Pawsability by Anna Patfield
Dog owners often wonder why their pets behave in certain ways. The answer to this question is truly simple. Dogs do things to make themselves feel better. That’s it! Nothing more to it!
If they are scared they will react by either running away, fighting, freezing or perhaps fooling around. If they are feeling bored they may well demand your attention.
If they continue to be annoyed at people walking by the house, then they will chase them away. If they want pats when another dog – or person – is getting a cuddle, then they will push in and demand attention.
Of course. there are many other behaviours that dogs may choose, but the motivation is the same: I am feeling this emotion and if I behave in this way, it will make me feel happier, less anxious, less frustrated, calmer and so on.
So dogs pull on the lead, to get somewhere faster. They bark to get your attention or to get someone to go away.
They pee in the house because they are anxious. They bark at doorbells to get your attention – after all if we hear the door bell we do tend to rush to the door!
So why do dogs do things when we’ve told them time and time again that it’s wrong?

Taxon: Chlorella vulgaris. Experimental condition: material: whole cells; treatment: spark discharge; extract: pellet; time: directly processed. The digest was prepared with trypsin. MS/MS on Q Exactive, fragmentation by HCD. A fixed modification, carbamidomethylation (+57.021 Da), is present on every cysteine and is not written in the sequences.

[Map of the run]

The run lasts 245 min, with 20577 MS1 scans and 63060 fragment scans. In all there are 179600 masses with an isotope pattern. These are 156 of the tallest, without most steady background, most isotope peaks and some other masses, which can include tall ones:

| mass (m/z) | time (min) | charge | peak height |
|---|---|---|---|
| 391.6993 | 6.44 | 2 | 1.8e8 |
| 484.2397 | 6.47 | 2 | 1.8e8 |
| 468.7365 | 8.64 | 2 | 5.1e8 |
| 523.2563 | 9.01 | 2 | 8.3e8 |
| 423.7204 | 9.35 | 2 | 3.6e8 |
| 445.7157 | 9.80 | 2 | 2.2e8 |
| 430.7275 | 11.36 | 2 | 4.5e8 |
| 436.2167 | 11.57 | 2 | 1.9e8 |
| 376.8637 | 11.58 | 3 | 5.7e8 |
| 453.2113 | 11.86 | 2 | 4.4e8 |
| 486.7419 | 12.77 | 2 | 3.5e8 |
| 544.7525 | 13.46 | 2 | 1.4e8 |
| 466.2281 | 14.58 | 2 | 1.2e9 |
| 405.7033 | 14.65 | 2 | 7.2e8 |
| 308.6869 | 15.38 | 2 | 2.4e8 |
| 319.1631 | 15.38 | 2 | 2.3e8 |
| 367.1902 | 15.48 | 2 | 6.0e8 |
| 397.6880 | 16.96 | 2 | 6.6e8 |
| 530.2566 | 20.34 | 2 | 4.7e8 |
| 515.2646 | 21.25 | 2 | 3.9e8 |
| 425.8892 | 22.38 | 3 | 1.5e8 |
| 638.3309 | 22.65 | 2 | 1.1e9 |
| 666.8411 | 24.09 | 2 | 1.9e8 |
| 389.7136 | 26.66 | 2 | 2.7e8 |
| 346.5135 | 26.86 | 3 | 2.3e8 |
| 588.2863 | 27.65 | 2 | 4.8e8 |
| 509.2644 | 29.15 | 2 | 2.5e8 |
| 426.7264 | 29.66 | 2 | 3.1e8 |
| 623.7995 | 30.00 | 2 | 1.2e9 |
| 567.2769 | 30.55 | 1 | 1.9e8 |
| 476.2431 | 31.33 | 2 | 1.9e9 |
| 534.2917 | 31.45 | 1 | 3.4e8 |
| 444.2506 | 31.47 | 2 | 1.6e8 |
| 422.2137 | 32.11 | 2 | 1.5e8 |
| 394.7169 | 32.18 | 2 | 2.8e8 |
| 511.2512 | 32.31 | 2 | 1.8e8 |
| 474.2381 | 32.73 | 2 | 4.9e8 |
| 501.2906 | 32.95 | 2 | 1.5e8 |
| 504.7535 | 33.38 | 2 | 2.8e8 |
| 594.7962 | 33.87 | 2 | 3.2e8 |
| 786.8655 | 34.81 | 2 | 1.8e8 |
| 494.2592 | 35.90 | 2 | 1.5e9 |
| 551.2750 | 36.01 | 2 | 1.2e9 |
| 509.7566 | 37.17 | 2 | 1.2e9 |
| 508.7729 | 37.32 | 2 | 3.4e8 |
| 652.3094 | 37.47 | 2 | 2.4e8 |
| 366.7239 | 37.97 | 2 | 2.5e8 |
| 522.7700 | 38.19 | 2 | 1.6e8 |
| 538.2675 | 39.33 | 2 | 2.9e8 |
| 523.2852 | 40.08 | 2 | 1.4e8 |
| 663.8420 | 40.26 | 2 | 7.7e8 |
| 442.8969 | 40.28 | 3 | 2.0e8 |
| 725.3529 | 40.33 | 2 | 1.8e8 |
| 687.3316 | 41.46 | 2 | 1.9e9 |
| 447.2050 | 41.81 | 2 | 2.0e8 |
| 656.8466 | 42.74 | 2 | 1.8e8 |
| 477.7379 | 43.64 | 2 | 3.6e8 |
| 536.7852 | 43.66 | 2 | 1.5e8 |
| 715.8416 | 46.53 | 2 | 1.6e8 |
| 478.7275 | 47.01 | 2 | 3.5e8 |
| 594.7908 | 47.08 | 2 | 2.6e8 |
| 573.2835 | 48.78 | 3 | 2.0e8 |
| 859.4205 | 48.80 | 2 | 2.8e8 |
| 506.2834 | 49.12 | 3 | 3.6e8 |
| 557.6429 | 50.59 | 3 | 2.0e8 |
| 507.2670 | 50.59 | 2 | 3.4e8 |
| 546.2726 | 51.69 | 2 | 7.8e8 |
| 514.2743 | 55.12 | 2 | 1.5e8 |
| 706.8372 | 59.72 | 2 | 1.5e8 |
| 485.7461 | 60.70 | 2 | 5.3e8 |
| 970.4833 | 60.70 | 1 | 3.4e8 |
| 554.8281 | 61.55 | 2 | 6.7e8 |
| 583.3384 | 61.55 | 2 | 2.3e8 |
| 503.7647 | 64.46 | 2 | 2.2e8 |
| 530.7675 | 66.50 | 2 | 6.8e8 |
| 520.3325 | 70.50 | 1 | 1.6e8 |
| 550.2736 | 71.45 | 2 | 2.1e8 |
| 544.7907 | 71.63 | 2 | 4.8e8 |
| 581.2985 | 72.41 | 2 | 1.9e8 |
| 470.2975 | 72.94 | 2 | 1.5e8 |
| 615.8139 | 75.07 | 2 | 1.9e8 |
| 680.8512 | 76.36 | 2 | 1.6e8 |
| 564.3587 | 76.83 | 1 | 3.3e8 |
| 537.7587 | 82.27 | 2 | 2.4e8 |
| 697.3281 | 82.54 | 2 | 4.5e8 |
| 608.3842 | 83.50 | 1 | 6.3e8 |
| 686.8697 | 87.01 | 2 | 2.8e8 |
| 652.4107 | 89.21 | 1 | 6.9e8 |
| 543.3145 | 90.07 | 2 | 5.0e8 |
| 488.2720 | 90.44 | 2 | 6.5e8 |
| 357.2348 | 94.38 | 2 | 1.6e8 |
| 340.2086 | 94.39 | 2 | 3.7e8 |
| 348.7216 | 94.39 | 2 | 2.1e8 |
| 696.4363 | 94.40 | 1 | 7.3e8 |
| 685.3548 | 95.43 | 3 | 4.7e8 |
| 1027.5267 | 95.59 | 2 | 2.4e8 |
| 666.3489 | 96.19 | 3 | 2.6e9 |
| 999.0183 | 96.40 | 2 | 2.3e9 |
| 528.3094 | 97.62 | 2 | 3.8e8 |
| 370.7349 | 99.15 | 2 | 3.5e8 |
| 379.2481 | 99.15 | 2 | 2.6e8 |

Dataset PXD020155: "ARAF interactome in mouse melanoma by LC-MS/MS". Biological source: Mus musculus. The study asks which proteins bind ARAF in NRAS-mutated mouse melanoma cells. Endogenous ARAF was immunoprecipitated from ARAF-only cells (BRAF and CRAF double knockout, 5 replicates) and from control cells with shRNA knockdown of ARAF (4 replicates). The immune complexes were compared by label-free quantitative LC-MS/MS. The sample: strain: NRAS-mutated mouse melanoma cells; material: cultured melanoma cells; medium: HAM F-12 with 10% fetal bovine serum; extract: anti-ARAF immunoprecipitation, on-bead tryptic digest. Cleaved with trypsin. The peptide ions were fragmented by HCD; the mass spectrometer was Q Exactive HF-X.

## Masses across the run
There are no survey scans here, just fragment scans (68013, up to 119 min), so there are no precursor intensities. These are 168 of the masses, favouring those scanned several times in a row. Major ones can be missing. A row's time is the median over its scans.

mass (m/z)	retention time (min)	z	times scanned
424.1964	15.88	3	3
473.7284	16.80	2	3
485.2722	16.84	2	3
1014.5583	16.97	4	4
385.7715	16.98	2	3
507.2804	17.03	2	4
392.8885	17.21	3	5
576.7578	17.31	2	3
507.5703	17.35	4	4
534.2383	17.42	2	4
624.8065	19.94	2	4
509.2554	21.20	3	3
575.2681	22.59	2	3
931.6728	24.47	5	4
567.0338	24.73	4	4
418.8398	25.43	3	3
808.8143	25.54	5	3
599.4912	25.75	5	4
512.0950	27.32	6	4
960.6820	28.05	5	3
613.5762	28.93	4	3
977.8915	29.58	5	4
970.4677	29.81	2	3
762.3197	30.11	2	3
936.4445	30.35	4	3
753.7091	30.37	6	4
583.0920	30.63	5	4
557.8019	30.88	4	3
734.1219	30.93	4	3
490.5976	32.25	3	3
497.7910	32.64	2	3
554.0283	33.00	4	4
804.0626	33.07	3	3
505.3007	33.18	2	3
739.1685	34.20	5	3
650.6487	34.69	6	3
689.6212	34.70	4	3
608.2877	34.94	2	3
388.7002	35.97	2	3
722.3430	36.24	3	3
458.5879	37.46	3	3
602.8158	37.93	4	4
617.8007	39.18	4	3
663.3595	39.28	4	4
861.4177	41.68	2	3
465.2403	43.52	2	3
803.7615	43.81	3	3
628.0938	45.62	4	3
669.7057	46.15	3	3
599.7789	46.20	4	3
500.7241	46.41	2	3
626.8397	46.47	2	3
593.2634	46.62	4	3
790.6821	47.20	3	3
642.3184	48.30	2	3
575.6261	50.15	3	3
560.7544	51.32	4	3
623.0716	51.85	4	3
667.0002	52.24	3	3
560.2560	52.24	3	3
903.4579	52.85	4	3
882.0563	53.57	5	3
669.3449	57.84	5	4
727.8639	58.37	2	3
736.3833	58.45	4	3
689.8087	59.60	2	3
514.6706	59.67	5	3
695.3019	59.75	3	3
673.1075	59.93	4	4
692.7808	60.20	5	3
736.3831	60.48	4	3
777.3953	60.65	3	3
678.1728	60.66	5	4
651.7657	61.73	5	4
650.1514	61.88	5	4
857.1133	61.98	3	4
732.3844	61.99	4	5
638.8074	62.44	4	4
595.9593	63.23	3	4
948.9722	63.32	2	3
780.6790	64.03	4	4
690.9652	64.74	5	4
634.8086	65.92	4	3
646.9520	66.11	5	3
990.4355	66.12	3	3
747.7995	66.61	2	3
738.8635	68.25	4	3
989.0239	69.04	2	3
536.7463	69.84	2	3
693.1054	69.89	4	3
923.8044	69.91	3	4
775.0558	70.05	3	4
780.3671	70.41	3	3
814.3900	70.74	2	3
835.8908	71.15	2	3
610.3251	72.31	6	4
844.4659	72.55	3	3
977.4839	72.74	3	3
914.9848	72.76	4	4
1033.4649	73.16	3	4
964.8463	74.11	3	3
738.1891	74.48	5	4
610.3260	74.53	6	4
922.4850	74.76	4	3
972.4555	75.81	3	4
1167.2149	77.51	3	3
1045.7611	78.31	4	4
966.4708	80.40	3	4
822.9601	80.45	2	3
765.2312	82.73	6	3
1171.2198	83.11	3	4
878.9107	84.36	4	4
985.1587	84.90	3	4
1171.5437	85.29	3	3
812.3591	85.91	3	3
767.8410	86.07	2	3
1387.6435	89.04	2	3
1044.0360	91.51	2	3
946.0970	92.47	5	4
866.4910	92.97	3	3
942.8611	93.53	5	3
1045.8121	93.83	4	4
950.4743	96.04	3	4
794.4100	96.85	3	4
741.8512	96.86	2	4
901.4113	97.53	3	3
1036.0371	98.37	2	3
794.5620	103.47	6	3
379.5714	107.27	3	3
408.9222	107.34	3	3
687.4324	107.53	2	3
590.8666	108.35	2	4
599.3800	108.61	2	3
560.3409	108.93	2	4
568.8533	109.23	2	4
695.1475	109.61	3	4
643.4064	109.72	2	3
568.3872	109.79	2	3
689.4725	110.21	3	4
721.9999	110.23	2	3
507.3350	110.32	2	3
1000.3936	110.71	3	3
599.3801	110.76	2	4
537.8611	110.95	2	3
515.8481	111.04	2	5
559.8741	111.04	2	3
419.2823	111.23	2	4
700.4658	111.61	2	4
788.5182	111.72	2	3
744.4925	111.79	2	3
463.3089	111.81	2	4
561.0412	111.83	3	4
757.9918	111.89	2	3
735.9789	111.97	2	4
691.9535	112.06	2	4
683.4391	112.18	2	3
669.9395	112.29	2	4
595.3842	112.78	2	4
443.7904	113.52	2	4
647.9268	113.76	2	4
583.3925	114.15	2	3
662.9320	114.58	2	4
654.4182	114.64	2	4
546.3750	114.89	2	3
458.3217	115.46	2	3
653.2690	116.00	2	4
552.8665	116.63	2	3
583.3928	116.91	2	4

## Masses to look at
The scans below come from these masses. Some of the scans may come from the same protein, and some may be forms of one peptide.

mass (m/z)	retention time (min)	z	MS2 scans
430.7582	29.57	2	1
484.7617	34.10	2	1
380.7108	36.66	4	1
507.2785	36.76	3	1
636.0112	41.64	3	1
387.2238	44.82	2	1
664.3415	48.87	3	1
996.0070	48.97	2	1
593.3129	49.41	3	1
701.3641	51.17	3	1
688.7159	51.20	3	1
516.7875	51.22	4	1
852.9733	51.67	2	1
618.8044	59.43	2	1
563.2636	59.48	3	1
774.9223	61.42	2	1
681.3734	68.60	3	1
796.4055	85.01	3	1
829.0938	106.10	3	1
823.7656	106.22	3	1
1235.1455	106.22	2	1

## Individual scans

Again, the answer is simple and that is because they haven’t been in the situation where they can actually learn different behaviours.
Usually we try to teach “in the moment”. We try to teach not barking, or not pulling or not jumping etc, when they are “in that zone”.
Just try to imagine learning some new task yourself when you’re nervous or angry, or sitting in the middle of a Strip the Willow! Not easy is it?
Well, just like us, dogs need a calm and relaxed environment to learn something new. And they need practise.
Training our dogs is like rehearsing for a play or a musical performance: practise, practise, practise.
Start with really simple, short tasks and gradually build up the length of time and separately build up the distractions.
Set up scenarios with, for example, a friend walking past the house or coming to the door so that both you and your dog can get really familiar with the behaviour you want.
Of course, it can be hard to figure this out and there are frequently multiple issues going on.
So please don’t struggle with your dog or puppy’s behaviour. Just get in touch with Pawsability.co.uk for help.
Anna Patfield of Ardgay, a dog behaviourist and trainer, runs regular workshops and talks.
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